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Civil War Era National Cemeteries: Honoring Those Who Served

Fort Gibson National Cemetery

Fort Gibson, Oklahoma

Fort Gibson National Cemetery

Fort Gibson National Cemetery
Courtesy of the Department of Veterans Affairs, National Cemetery Administration, History Program

Fort Gibson National Cemetery has its origins in the early 19th century.  Although active for only 60 years, Fort Gibson was a critical military outpost, and was intimately tied to the westward expansion of the United States, the forced relocation of American Indians, the establishment of the Indian Territory (Oklahoma), and later the Civil War.  In 1868, the U.S. government established the national cemetery on a seven-acre parcel of the military reservation outside the fort. 

In 1824, U.S. Army Colonel Matthew Arbuckle selected the site of Fort Gibson, strategically located on the Grand River just north of the confluence of the Grand and the Arkansas River. The fort, the first established in what would later become Oklahoma, was named in honor of the Colonel George Gibson, the first Commissary General of the U.S. Army.  The five companies stationed at the fort served two purposes, to maintain peace between feuding American Indian tribes and to protect the southwest border of the United States since Texas was a part of Mexico at the time.  In addition to peacekeeping, the first troops assigned to the fort constructed a stockade and barracks. 

In 1830, the Indian Removal Act became law, initiating the forced removal of the Cherokee, Chickasaw, Choctaw, Creek, and Seminole from their lands in the southeastern United States.  Fort Gibson was the final point of the Trail of Tears, the 1838-39 forced migration of the Cherokee from northern Alabama to the Indian Territory, now Oklahoma.  Army troops at Fort Gibson built roads, provisioned the American Indian groups, and maintained peace between the tribes.  The need for a U.S. fort in eastern Oklahoma diminished as the American Indians settled into their new homelands in Oklahoma and the U.S. border shifted with the annexation of Texas in 1845.  In 1857, the Cherokee petitioned the U.S. Congress to disband the post.  The military withdrew, and the Cherokee created a town at the site.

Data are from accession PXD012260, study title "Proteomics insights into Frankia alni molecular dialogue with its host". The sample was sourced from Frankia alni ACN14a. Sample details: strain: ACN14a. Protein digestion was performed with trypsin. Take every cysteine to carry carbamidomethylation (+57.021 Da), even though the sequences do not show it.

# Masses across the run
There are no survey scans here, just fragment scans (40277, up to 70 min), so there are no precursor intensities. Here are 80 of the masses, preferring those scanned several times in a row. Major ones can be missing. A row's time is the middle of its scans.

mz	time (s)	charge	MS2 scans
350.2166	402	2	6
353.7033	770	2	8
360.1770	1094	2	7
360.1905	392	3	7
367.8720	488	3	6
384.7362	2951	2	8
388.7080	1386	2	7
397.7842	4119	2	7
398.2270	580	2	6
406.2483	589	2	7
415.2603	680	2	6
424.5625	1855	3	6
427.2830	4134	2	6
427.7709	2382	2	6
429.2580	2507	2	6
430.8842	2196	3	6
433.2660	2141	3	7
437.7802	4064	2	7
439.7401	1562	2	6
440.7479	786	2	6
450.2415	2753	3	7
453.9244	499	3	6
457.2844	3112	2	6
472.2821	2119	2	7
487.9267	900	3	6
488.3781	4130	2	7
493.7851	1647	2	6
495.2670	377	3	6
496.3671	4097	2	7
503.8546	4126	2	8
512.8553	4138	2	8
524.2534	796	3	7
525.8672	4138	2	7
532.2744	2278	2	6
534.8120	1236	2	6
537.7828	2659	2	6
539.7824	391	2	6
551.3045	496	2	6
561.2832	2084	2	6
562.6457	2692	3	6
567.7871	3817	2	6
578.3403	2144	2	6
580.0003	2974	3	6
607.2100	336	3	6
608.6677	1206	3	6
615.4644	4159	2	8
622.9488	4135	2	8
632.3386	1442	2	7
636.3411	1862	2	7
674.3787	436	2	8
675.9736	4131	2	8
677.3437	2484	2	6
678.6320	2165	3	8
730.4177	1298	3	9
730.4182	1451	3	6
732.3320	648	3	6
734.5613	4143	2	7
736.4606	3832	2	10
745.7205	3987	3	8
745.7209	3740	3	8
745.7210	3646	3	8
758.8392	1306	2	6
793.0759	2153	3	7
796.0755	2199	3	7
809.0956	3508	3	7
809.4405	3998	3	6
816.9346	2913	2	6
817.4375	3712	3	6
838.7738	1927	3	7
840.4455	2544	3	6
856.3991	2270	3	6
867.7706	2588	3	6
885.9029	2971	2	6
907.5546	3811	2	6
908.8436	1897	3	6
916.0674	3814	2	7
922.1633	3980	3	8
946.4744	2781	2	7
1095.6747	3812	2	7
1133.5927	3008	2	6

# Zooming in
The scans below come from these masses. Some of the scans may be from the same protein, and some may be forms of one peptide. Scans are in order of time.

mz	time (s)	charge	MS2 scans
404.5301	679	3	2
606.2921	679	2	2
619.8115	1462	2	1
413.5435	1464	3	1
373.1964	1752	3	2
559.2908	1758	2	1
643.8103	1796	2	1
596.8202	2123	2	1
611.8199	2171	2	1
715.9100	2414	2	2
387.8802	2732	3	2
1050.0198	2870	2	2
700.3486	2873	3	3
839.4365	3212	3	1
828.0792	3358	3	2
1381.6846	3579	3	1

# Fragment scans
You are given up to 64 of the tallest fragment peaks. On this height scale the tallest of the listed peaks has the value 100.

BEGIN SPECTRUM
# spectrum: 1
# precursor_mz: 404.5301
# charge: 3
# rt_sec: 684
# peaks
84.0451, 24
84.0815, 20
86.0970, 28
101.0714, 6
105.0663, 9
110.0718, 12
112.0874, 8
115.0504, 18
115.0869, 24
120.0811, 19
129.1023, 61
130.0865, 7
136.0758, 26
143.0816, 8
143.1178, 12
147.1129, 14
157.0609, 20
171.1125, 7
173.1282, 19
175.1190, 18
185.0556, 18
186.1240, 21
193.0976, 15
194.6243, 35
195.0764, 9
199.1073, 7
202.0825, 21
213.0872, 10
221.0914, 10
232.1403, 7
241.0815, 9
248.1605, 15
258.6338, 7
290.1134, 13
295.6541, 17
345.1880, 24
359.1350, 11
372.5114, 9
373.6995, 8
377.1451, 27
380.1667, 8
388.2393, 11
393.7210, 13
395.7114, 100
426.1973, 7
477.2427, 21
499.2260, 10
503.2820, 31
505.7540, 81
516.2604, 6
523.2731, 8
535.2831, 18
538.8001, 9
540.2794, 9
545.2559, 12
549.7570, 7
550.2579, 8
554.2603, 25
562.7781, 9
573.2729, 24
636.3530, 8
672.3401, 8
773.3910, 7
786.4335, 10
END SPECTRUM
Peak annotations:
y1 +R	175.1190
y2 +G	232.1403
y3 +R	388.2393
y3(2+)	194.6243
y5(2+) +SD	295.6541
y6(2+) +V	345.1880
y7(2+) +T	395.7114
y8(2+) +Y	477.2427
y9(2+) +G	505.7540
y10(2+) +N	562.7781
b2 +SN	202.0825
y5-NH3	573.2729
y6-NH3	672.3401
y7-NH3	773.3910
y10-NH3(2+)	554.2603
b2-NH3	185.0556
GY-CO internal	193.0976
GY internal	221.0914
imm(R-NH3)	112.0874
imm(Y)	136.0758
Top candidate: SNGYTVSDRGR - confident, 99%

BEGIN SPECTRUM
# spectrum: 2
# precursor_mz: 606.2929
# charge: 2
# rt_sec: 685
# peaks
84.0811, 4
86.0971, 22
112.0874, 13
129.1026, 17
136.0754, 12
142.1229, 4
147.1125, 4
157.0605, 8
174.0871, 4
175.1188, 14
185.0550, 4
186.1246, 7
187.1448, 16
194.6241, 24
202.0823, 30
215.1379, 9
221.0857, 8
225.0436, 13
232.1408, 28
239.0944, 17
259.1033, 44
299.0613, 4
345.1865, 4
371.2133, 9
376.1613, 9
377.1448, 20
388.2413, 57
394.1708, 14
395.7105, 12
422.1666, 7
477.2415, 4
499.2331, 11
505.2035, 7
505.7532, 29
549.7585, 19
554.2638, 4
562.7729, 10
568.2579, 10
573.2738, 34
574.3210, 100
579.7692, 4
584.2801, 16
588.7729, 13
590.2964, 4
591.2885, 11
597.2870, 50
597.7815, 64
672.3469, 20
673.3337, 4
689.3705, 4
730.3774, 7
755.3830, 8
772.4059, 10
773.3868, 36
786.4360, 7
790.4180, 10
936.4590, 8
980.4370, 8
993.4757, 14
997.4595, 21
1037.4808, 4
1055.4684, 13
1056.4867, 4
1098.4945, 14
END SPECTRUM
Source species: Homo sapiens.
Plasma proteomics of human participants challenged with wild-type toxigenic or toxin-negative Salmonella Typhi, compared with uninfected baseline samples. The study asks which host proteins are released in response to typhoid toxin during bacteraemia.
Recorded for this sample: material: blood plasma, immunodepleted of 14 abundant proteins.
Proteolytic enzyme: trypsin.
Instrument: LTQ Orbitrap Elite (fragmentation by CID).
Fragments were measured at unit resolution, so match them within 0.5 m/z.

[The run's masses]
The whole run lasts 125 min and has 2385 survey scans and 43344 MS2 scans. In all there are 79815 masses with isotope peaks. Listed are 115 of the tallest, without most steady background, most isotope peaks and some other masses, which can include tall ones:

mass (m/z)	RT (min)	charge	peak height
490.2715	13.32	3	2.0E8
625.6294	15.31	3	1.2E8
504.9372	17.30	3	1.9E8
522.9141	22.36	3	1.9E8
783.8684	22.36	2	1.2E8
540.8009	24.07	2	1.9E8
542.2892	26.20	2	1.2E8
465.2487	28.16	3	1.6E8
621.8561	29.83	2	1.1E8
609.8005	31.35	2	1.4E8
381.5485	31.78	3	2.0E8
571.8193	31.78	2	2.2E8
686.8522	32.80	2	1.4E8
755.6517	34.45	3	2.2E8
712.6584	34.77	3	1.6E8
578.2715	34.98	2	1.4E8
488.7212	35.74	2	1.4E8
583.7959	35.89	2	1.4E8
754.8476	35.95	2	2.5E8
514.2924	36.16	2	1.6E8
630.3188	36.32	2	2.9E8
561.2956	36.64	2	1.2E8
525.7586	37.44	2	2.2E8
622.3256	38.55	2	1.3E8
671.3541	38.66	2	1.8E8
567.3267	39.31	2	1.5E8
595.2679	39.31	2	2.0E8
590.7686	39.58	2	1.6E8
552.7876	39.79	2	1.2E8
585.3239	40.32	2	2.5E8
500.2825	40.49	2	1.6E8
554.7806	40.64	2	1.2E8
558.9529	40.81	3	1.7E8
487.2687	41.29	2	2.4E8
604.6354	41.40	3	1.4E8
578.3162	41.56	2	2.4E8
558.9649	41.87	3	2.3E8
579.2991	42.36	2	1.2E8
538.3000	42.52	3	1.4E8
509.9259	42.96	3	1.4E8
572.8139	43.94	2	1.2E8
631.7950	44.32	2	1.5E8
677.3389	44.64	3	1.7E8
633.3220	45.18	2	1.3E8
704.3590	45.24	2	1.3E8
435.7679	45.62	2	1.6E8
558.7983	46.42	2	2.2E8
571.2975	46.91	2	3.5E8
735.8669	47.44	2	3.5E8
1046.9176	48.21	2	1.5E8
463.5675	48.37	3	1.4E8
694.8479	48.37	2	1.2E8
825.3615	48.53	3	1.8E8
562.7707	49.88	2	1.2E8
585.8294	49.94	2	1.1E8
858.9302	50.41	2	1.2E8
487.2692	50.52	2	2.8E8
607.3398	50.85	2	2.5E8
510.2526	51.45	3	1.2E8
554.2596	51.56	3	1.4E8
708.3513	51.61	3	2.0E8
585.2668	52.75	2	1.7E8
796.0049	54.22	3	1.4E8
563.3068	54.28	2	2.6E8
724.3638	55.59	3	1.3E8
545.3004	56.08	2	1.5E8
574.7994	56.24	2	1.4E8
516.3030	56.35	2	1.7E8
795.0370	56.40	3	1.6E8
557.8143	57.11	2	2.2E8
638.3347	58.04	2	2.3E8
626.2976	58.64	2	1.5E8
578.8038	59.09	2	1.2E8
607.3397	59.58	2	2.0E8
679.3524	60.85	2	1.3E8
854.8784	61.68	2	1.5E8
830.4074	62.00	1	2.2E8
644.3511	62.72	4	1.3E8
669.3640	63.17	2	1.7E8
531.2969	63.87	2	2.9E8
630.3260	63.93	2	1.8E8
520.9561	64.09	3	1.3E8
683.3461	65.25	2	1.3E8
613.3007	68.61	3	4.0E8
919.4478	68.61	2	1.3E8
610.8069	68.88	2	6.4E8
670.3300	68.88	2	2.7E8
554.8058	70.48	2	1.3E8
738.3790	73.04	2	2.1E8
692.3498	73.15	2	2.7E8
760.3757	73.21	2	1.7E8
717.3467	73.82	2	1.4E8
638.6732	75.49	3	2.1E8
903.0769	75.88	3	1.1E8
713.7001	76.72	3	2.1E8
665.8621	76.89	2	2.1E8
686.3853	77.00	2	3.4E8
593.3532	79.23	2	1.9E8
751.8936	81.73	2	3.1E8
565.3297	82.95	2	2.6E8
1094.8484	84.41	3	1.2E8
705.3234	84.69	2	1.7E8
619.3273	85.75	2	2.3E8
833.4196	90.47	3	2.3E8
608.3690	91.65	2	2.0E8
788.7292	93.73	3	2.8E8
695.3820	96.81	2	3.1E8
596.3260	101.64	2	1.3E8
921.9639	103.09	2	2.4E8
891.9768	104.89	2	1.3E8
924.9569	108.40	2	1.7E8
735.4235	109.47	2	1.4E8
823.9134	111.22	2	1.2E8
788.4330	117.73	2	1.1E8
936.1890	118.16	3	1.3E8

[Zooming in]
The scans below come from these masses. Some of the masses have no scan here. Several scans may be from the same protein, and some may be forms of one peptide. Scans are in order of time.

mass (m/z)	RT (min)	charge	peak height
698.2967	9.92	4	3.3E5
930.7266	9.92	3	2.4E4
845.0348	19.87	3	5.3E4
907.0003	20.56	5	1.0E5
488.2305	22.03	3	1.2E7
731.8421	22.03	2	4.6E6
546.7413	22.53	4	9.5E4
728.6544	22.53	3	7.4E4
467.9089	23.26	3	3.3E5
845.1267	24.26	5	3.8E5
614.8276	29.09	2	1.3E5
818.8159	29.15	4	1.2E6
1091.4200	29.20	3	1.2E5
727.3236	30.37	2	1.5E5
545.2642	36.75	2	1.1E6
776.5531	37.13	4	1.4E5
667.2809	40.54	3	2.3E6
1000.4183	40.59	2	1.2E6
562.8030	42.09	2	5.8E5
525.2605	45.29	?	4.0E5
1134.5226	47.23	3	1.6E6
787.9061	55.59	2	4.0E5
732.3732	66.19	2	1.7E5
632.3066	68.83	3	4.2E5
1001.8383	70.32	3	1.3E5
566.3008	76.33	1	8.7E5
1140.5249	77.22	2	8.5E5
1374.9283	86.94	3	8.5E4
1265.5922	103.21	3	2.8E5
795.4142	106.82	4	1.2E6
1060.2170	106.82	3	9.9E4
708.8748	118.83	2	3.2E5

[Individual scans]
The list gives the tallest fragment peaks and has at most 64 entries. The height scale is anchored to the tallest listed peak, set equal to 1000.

Site Plan

Site Plan, Fort Gibson National Cemetery
Courtesy of the Department of Veterans Affairs, National Cemetery Administration, History Program
(click on image to enlarge)

The Cherokee’s possession of the territory was short lived, as the Civil War brought conflict to the area.  Briefly held by Confederate forces, the Union regained possession of Fort Gibson in 1863.  With its critical location near the Arkansas River and a major north-south road, the Union heavily reinforced Fort Gibson’s defenses with earthworks and other fortifications to repel Confederate forces.  Although Confederate forces never attacked the fort, Union troops from the fort engaged in the Battle of Honey Springs, the largest and most important Civil War battle fought in the Indian Territory.

After the war, the fort’s duties returned to peacekeeping, though this time between the tribes and encroaching white settlers.  Yet again, the need for the fort waned, and the Army abandoned the post for good in 1890.

Prior to the establishment of the Fort Gibson National Cemetery in 1868, three military cemeteries existed in and around the fort.  The cemeteries, created between 1824 and 1857, held the remains of troops who died while stationed at the fort.  Most of the fatalities were due to disease, specifically yellow fever epidemics.  These cemeteries were neglected after the post was abandoned in 1857.  A series of successful efforts were made to transfer more than 2,000 bodies into the newly established national cemetery.

When the army abandoned the fort for the second and final time in 1890, the U.S. government disposed of the property, with the exception of the seven-acre national cemetery that remained with the War Department.  In 1952, the cemetery acquired 24 acres for expansion, and more recently, an additional 16 acres were acquired in 1994.

The original seven-acre cemetery grounds are rectangular in form.  At the center is an Officers Circle with the cemetery’s flagpole.  Just inside the main gates stands the cemetery’s brick administration building, built in 1990. Several lodges once stood at this location, including an 1870 wooden cottage, an 1878 sandstone lodge built using a design by Quartermaster General Montgomery Meigs, and a 1934 brick lodge built in the Dutch Colonial style.